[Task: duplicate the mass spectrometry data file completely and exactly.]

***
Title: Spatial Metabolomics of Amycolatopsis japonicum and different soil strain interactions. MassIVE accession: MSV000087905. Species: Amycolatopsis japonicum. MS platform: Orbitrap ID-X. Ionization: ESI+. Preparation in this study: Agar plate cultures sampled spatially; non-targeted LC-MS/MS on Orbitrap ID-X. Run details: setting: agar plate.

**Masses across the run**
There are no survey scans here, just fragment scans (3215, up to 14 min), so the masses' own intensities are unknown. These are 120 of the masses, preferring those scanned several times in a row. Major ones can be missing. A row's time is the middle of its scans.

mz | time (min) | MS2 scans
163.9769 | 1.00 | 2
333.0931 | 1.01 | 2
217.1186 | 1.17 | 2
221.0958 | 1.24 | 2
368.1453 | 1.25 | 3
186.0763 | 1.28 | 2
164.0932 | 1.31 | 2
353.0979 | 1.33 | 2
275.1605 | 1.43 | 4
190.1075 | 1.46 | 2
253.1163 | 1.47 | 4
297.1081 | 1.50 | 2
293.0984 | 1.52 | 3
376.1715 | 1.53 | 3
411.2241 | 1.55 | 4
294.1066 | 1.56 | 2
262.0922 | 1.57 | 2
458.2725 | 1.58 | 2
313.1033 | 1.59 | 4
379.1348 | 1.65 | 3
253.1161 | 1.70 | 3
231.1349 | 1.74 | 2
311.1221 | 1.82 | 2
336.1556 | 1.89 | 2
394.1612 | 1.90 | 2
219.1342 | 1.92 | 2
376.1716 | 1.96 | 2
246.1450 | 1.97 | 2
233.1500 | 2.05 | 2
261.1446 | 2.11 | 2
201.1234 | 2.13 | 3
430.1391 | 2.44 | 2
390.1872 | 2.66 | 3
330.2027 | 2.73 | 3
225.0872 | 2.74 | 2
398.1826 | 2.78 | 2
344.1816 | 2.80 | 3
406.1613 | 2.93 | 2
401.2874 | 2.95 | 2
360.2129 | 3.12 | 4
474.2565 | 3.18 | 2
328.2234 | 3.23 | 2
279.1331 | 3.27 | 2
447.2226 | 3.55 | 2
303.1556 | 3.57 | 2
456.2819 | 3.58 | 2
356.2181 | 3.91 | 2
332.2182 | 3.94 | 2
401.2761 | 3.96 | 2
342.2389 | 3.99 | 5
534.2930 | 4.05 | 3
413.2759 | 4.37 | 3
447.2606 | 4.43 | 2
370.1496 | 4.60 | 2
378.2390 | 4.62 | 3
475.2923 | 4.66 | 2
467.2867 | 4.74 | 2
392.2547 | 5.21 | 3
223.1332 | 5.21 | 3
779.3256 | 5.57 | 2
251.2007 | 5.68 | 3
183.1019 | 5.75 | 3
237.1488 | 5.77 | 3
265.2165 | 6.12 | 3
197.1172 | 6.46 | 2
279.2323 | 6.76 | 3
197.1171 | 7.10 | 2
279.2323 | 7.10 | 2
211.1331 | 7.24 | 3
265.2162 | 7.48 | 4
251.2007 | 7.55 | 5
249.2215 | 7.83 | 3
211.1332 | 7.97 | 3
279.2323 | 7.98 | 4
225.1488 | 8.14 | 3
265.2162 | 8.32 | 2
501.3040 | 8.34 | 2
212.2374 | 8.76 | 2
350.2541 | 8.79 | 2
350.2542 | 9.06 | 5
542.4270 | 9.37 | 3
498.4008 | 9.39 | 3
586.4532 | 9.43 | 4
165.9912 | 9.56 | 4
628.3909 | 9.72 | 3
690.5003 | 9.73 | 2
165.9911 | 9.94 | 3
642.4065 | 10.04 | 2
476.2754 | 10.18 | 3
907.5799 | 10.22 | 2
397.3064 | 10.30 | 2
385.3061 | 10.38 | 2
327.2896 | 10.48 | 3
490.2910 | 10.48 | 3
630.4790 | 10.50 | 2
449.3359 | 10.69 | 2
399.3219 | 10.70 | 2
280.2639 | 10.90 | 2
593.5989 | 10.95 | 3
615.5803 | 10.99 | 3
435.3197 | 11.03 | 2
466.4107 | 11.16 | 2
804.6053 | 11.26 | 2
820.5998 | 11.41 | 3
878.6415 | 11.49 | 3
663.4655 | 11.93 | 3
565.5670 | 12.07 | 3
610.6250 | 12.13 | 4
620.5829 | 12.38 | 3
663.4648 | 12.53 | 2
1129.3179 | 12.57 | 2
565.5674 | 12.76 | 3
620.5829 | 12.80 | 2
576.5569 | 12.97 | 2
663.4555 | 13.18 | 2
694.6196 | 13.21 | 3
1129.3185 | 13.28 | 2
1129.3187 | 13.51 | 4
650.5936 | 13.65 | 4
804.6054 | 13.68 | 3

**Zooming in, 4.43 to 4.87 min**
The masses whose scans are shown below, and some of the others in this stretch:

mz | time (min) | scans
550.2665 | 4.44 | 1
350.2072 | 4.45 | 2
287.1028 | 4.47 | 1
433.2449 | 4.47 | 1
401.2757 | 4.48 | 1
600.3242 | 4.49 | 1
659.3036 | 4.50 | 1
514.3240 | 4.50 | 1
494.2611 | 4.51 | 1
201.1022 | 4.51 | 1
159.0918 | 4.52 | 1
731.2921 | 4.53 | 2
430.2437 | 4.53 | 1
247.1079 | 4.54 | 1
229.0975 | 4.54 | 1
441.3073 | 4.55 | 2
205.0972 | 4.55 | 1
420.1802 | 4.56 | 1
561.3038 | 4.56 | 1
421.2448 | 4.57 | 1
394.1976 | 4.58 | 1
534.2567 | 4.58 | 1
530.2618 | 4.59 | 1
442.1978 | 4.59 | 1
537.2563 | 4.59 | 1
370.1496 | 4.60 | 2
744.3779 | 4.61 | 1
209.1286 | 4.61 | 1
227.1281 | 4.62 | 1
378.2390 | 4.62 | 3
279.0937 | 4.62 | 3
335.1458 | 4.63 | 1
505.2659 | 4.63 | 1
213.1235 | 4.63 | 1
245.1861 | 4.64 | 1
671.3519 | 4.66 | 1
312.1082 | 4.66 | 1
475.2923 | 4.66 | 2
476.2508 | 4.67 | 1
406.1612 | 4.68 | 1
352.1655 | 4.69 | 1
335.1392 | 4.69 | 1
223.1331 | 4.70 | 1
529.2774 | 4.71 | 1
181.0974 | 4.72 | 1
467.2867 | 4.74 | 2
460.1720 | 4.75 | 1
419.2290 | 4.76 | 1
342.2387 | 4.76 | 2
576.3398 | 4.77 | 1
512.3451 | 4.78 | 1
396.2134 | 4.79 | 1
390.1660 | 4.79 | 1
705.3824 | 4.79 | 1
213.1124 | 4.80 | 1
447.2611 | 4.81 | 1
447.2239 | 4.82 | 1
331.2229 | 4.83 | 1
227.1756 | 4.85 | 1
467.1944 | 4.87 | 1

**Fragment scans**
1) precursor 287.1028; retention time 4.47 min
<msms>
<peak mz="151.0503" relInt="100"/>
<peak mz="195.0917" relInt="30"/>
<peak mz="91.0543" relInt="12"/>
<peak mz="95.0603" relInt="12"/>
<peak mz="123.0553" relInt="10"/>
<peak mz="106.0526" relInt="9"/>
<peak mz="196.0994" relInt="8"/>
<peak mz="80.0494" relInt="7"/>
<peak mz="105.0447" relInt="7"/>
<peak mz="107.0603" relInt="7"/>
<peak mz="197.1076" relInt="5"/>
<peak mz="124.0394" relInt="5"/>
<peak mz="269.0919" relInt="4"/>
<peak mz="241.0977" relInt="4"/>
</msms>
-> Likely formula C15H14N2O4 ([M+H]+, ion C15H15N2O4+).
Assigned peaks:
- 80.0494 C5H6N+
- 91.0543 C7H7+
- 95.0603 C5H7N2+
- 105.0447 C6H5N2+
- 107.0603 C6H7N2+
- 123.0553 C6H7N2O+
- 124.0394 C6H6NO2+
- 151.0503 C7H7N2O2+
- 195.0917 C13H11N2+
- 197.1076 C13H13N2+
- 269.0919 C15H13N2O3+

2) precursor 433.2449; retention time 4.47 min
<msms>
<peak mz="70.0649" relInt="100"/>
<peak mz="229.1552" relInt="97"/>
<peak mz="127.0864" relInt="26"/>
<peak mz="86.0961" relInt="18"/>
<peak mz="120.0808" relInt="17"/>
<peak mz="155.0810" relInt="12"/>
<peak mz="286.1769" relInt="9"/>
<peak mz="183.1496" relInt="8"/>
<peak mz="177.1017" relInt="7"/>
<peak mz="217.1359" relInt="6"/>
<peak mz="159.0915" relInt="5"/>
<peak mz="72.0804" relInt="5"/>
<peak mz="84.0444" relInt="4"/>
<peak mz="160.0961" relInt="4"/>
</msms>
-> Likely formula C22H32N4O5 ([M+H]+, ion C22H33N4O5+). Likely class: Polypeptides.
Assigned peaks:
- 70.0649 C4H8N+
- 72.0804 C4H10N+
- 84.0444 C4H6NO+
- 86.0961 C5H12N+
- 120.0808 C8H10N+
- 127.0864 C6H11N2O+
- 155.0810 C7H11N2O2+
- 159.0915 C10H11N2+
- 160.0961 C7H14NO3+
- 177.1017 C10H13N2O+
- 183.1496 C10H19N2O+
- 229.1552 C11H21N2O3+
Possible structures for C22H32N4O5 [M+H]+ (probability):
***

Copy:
Title: Spatial Metabolomics of Amycolatopsis japonicum and different soil strain interactions. MassIVE accession: MSV000087905. Species: Amycolatopsis japonicum. MS platform: Orbitrap ID-X. Ionization: ESI+. Preparation in this study: Agar plate cultures sampled spatially; non-targeted LC-MS/MS on Orbitrap ID-X. Run details: setting: agar plate.

**Masses across the run**
There are no survey scans here, just fragment scans (3215, up to 14 min), so the masses' own intensities are unknown. These are 120 of the masses, preferring those scanned several times in a row. Major ones can be missing. A row's time is the middle of its scans.

mz | time (min) | MS2 scans
163.9769 | 1.00 | 2
333.0931 | 1.01 | 2
217.1186 | 1.17 | 2
221.0958 | 1.24 | 2
368.1453 | 1.25 | 3
186.0763 | 1.28 | 2
164.0932 | 1.31 | 2
353.0979 | 1.33 | 2
275.1605 | 1.43 | 4
190.1075 | 1.46 | 2
253.1163 | 1.47 | 4
297.1081 | 1.50 | 2
293.0984 | 1.52 | 3
376.1715 | 1.53 | 3
411.2241 | 1.55 | 4
294.1066 | 1.56 | 2
262.0922 | 1.57 | 2
458.2725 | 1.58 | 2
313.1033 | 1.59 | 4
379.1348 | 1.65 | 3
253.1161 | 1.70 | 3
231.1349 | 1.74 | 2
311.1221 | 1.82 | 2
336.1556 | 1.89 | 2
394.1612 | 1.90 | 2
219.1342 | 1.92 | 2
376.1716 | 1.96 | 2
246.1450 | 1.97 | 2
233.1500 | 2.05 | 2
261.1446 | 2.11 | 2
201.1234 | 2.13 | 3
430.1391 | 2.44 | 2
390.1872 | 2.66 | 3
330.2027 | 2.73 | 3
225.0872 | 2.74 | 2
398.1826 | 2.78 | 2
344.1816 | 2.80 | 3
406.1613 | 2.93 | 2
401.2874 | 2.95 | 2
360.2129 | 3.12 | 4
474.2565 | 3.18 | 2
328.2234 | 3.23 | 2
279.1331 | 3.27 | 2
447.2226 | 3.55 | 2
303.1556 | 3.57 | 2
456.2819 | 3.58 | 2
356.2181 | 3.91 | 2
332.2182 | 3.94 | 2
401.2761 | 3.96 | 2
342.2389 | 3.99 | 5
534.2930 | 4.05 | 3
413.2759 | 4.37 | 3
447.2606 | 4.43 | 2
370.1496 | 4.60 | 2
378.2390 | 4.62 | 3
475.2923 | 4.66 | 2
467.2867 | 4.74 | 2
392.2547 | 5.21 | 3
223.1332 | 5.21 | 3
779.3256 | 5.57 | 2
251.2007 | 5.68 | 3
183.1019 | 5.75 | 3
237.1488 | 5.77 | 3
265.2165 | 6.12 | 3
197.1172 | 6.46 | 2
279.2323 | 6.76 | 3
197.1171 | 7.10 | 2
279.2323 | 7.10 | 2
211.1331 | 7.24 | 3
265.2162 | 7.48 | 4
251.2007 | 7.55 | 5
249.2215 | 7.83 | 3
211.1332 | 7.97 | 3
279.2323 | 7.98 | 4
225.1488 | 8.14 | 3
265.2162 | 8.32 | 2
501.3040 | 8.34 | 2
212.2374 | 8.76 | 2
350.2541 | 8.79 | 2
350.2542 | 9.06 | 5
542.4270 | 9.37 | 3
498.4008 | 9.39 | 3
586.4532 | 9.43 | 4
165.9912 | 9.56 | 4
628.3909 | 9.72 | 3
690.5003 | 9.73 | 2
165.9911 | 9.94 | 3
642.4065 | 10.04 | 2
476.2754 | 10.18 | 3
907.5799 | 10.22 | 2
397.3064 | 10.30 | 2
385.3061 | 10.38 | 2
327.2896 | 10.48 | 3
490.2910 | 10.48 | 3
630.4790 | 10.50 | 2
449.3359 | 10.69 | 2
399.3219 | 10.70 | 2
280.2639 | 10.90 | 2
593.5989 | 10.95 | 3
615.5803 | 10.99 | 3
435.3197 | 11.03 | 2
466.4107 | 11.16 | 2
804.6053 | 11.26 | 2
820.5998 | 11.41 | 3
878.6415 | 11.49 | 3
663.4655 | 11.93 | 3
565.5670 | 12.07 | 3
610.6250 | 12.13 | 4
620.5829 | 12.38 | 3
663.4648 | 12.53 | 2
1129.3179 | 12.57 | 2
565.5674 | 12.76 | 3
620.5829 | 12.80 | 2
576.5569 | 12.97 | 2
663.4555 | 13.18 | 2
694.6196 | 13.21 | 3
1129.3185 | 13.28 | 2
1129.3187 | 13.51 | 4
650.5936 | 13.65 | 4
804.6054 | 13.68 | 3

**Zooming in, 4.43 to 4.87 min**
The masses whose scans are shown below, and some of the others in this stretch:

mz | time (min) | scans
550.2665 | 4.44 | 1
350.2072 | 4.45 | 2
287.1028 | 4.47 | 1
433.2449 | 4.47 | 1
401.2757 | 4.48 | 1
600.3242 | 4.49 | 1
659.3036 | 4.50 | 1
514.3240 | 4.50 | 1
494.2611 | 4.51 | 1
201.1022 | 4.51 | 1
159.0918 | 4.52 | 1
731.2921 | 4.53 | 2
430.2437 | 4.53 | 1
247.1079 | 4.54 | 1
229.0975 | 4.54 | 1
441.3073 | 4.55 | 2
205.0972 | 4.55 | 1
420.1802 | 4.56 | 1
561.3038 | 4.56 | 1
421.2448 | 4.57 | 1
394.1976 | 4.58 | 1
534.2567 | 4.58 | 1
530.2618 | 4.59 | 1
442.1978 | 4.59 | 1
537.2563 | 4.59 | 1
370.1496 | 4.60 | 2
744.3779 | 4.61 | 1
209.1286 | 4.61 | 1
227.1281 | 4.62 | 1
378.2390 | 4.62 | 3
279.0937 | 4.62 | 3
335.1458 | 4.63 | 1
505.2659 | 4.63 | 1
213.1235 | 4.63 | 1
245.1861 | 4.64 | 1
671.3519 | 4.66 | 1
312.1082 | 4.66 | 1
475.2923 | 4.66 | 2
476.2508 | 4.67 | 1
406.1612 | 4.68 | 1
352.1655 | 4.69 | 1
335.1392 | 4.69 | 1
223.1331 | 4.70 | 1
529.2774 | 4.71 | 1
181.0974 | 4.72 | 1
467.2867 | 4.74 | 2
460.1720 | 4.75 | 1
419.2290 | 4.76 | 1
342.2387 | 4.76 | 2
576.3398 | 4.77 | 1
512.3451 | 4.78 | 1
396.2134 | 4.79 | 1
390.1660 | 4.79 | 1
705.3824 | 4.79 | 1
213.1124 | 4.80 | 1
447.2611 | 4.81 | 1
447.2239 | 4.82 | 1
331.2229 | 4.83 | 1
227.1756 | 4.85 | 1
467.1944 | 4.87 | 1

**Fragment scans**
1) precursor 287.1028; retention time 4.47 min
<msms>
<peak mz="151.0503" relInt="100"/>
<peak mz="195.0917" relInt="30"/>
<peak mz="91.0543" relInt="12"/>
<peak mz="95.0603" relInt="12"/>
<peak mz="123.0553" relInt="10"/>
<peak mz="106.0526" relInt="9"/>
<peak mz="196.0994" relInt="8"/>
<peak mz="80.0494" relInt="7"/>
<peak mz="105.0447" relInt="7"/>
<peak mz="107.0603" relInt="7"/>
<peak mz="197.1076" relInt="5"/>
<peak mz="124.0394" relInt="5"/>
<peak mz="269.0919" relInt="4"/>
<peak mz="241.0977" relInt="4"/>
</msms>
-> Likely formula C15H14N2O4 ([M+H]+, ion C15H15N2O4+).
Assigned peaks:
- 80.0494 C5H6N+
- 91.0543 C7H7+
- 95.0603 C5H7N2+
- 105.0447 C6H5N2+
- 107.0603 C6H7N2+
- 123.0553 C6H7N2O+
- 124.0394 C6H6NO2+
- 151.0503 C7H7N2O2+
- 195.0917 C13H11N2+
- 197.1076 C13H13N2+
- 269.0919 C15H13N2O3+

2) precursor 433.2449; retention time 4.47 min
<msms>
<peak mz="70.0649" relInt="100"/>
<peak mz="229.1552" relInt="97"/>
<peak mz="127.0864" relInt="26"/>
<peak mz="86.0961" relInt="18"/>
<peak mz="120.0808" relInt="17"/>
<peak mz="155.0810" relInt="12"/>
<peak mz="286.1769" relInt="9"/>
<peak mz="183.1496" relInt="8"/>
<peak mz="177.1017" relInt="7"/>
<peak mz="217.1359" relInt="6"/>
<peak mz="159.0915" relInt="5"/>
<peak mz="72.0804" relInt="5"/>
<peak mz="84.0444" relInt="4"/>
<peak mz="160.0961" relInt="4"/>
</msms>
-> Likely formula C22H32N4O5 ([M+H]+, ion C22H33N4O5+). Likely class: Polypeptides.
Assigned peaks:
- 70.0649 C4H8N+
- 72.0804 C4H10N+
- 84.0444 C4H6NO+
- 86.0961 C5H12N+
- 120.0808 C8H10N+
- 127.0864 C6H11N2O+
- 155.0810 C7H11N2O2+
- 159.0915 C10H11N2+
- 160.0961 C7H14NO3+
- 177.1017 C10H13N2O+
- 183.1496 C10H19N2O+
- 229.1552 C11H21N2O3+
Possible structures for C22H32N4O5 [M+H]+ (probability):